Palo Seco (the name means "Dry Stick" in Spanish) was an ocean-side 500 acre fruit farm about six miles from Panama City. The fruit farm was isolated, and initially access was only by boat (even though it was part of the mainland). In order to be more homelike, the facility was built like a Panamanian village. It had a plaza with a chapel one one side and the dwelling houses on the other side of the plaza. It was surrounded by trees, which also grew among the buildings.
Below are some recollections of the daughter of the paymaster who visited Palo Seco:
"My Dad told me that the lepers would carry a string that had a button on one end and a loop on the other that they threaded through the hole in the center of the coins so they could keep them under control. Most of the lepers had horribly disfigured and missing fingers which made handling of the coins difficult for them.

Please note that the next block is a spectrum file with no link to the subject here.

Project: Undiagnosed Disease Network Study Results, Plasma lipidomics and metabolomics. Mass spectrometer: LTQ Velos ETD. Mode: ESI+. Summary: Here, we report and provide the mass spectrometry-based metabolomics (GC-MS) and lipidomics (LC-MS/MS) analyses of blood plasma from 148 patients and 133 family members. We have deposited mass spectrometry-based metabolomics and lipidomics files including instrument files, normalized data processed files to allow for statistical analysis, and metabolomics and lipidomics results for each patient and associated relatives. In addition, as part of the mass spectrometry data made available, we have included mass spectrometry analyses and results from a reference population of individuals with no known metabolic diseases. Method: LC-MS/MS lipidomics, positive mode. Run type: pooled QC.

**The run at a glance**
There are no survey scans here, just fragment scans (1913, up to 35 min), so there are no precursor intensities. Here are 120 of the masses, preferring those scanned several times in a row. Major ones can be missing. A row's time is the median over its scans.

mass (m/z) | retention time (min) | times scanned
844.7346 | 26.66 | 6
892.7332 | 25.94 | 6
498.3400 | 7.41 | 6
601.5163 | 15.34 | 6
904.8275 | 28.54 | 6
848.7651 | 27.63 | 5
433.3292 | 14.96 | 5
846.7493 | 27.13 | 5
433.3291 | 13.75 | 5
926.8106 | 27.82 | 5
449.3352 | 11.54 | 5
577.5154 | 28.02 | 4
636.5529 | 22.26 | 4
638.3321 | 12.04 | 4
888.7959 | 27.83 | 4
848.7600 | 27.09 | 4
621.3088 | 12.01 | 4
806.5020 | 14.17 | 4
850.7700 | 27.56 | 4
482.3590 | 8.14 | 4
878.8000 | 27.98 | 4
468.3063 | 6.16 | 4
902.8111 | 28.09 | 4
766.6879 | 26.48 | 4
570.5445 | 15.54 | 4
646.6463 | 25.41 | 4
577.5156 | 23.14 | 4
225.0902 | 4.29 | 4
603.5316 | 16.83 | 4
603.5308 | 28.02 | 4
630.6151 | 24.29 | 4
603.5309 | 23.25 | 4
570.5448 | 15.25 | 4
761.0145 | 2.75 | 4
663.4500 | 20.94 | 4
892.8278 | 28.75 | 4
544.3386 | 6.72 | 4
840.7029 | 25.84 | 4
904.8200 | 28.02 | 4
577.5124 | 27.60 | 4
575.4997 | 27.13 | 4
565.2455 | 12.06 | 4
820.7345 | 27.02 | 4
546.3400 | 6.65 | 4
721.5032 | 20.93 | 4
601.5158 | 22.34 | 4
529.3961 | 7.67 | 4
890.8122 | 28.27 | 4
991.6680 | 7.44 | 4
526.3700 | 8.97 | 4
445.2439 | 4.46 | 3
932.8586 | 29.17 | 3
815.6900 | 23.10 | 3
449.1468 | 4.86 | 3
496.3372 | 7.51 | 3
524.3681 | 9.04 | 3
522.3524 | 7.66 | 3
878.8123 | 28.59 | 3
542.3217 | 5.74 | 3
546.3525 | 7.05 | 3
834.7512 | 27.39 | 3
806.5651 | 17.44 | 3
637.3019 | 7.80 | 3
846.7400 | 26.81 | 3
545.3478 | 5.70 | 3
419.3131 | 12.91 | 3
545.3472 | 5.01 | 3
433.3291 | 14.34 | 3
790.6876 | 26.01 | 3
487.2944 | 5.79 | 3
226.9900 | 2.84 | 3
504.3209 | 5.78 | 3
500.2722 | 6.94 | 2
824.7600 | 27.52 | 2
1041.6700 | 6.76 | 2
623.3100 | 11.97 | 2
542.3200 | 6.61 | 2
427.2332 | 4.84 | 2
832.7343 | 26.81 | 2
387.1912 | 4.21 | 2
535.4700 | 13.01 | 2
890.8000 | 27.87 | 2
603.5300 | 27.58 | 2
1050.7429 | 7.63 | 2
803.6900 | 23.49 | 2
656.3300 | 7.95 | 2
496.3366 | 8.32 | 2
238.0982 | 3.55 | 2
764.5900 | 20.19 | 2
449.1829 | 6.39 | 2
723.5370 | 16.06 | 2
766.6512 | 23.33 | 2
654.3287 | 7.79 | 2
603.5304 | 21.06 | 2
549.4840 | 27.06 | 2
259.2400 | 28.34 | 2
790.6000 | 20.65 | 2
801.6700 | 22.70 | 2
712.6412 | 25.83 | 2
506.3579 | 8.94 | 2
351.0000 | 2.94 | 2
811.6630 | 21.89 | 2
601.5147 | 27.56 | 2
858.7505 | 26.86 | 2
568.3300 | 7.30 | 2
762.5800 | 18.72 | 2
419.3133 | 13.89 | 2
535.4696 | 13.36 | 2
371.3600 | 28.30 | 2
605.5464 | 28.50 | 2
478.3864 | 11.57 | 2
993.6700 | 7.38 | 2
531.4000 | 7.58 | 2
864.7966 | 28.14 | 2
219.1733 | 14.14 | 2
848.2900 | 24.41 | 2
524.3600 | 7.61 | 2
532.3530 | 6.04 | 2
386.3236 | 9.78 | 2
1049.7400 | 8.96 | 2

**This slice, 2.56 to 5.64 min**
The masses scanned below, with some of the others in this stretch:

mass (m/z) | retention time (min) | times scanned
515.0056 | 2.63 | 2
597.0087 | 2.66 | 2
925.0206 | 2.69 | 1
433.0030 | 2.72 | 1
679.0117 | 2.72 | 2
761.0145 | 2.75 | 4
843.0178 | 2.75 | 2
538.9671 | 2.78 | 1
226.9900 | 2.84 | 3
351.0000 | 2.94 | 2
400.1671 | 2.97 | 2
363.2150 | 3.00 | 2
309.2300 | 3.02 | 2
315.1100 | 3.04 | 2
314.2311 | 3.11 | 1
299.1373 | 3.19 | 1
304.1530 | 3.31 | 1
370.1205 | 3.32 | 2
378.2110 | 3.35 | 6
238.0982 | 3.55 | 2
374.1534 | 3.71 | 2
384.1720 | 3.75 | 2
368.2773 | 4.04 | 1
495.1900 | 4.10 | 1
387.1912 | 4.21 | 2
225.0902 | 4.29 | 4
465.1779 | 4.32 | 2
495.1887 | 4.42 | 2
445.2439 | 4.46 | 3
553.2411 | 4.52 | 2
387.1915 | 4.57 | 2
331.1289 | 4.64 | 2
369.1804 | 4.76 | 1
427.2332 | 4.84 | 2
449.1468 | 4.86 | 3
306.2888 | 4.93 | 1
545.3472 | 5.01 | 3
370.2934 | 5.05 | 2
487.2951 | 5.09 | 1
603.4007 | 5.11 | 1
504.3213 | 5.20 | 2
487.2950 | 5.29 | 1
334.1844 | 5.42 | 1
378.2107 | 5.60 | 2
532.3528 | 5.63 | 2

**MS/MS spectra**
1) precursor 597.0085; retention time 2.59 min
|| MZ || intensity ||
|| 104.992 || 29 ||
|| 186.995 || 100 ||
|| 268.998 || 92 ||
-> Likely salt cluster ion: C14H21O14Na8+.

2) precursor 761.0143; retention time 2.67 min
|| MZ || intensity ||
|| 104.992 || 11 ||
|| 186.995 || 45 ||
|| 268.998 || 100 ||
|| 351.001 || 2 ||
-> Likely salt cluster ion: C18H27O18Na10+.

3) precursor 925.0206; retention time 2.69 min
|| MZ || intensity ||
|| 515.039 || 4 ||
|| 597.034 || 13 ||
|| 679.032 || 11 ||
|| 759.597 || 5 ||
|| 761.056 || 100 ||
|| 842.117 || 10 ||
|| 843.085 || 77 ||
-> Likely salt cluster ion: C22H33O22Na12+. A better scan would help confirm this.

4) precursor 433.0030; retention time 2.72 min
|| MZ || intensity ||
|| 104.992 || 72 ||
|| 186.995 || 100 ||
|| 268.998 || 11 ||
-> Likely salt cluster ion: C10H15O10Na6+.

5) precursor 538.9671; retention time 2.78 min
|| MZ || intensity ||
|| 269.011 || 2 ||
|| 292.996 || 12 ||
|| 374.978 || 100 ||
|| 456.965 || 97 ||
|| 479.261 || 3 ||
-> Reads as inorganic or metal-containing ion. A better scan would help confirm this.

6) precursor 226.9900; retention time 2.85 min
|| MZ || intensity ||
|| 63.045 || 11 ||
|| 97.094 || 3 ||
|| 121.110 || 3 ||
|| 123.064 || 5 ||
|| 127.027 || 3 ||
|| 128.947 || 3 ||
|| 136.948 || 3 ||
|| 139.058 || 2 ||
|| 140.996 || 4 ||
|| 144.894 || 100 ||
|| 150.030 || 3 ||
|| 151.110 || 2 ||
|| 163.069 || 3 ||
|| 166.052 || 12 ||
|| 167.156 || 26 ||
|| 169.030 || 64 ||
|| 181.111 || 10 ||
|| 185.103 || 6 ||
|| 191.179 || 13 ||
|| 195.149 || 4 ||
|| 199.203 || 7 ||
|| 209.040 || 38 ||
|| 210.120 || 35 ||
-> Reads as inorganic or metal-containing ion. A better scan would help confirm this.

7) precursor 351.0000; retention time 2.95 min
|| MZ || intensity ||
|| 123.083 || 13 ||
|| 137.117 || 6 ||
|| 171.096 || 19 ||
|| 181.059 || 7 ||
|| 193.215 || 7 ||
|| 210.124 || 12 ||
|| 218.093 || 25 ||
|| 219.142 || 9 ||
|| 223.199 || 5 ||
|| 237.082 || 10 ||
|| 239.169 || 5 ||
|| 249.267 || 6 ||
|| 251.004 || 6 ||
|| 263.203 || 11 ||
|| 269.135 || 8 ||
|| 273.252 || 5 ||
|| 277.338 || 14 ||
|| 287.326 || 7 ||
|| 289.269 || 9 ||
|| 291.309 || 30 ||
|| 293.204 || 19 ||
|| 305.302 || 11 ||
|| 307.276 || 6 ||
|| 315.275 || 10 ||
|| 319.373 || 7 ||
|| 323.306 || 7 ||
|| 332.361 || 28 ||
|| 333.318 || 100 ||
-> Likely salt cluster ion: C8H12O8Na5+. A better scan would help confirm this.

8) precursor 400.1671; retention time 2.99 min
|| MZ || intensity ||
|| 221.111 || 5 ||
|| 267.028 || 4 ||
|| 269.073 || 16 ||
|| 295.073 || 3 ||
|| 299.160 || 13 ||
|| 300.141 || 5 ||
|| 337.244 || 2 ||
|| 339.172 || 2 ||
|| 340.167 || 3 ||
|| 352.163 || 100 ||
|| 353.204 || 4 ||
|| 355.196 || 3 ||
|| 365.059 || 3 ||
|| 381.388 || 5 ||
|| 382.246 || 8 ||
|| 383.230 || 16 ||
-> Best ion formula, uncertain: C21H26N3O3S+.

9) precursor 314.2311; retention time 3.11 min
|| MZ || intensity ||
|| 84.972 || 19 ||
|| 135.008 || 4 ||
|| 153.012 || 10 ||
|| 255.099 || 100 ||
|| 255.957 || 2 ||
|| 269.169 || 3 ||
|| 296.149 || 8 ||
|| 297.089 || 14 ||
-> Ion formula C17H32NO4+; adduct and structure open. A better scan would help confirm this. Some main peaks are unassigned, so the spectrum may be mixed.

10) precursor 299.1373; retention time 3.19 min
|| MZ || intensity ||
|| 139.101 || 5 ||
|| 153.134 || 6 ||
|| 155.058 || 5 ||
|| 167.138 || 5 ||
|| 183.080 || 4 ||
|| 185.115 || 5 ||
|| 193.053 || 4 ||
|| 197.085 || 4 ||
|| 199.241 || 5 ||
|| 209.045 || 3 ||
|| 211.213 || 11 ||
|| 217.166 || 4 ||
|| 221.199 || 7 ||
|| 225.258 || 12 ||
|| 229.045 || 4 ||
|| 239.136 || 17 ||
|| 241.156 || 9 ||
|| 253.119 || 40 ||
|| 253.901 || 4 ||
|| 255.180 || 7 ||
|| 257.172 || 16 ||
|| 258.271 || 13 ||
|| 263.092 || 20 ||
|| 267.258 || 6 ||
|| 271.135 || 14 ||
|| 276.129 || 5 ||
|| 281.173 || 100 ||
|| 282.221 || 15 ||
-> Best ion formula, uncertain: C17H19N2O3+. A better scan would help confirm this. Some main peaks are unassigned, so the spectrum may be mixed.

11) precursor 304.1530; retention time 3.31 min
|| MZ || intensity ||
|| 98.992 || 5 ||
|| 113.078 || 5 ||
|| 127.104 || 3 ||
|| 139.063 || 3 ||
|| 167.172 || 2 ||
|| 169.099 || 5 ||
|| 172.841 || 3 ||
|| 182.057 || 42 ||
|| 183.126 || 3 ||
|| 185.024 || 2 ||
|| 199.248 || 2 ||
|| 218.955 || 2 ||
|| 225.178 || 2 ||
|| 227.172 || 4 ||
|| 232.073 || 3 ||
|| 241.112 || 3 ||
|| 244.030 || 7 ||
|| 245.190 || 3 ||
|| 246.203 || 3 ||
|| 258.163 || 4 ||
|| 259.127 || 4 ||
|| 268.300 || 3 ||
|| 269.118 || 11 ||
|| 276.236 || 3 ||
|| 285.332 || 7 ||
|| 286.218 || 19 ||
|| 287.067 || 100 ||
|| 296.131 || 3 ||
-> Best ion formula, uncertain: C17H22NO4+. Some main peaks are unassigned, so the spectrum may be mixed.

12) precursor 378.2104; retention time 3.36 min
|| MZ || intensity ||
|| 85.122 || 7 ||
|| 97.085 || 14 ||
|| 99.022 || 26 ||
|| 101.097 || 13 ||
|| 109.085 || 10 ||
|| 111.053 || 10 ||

There was a Catholic church at the colony and the lepers would put coins into the collection basket. The nuns that keep the church and linens clean would also clean the coins in alcohol and then present them to the paymaster for U.S. currency on the colony payday."
Wayne Homren, Editor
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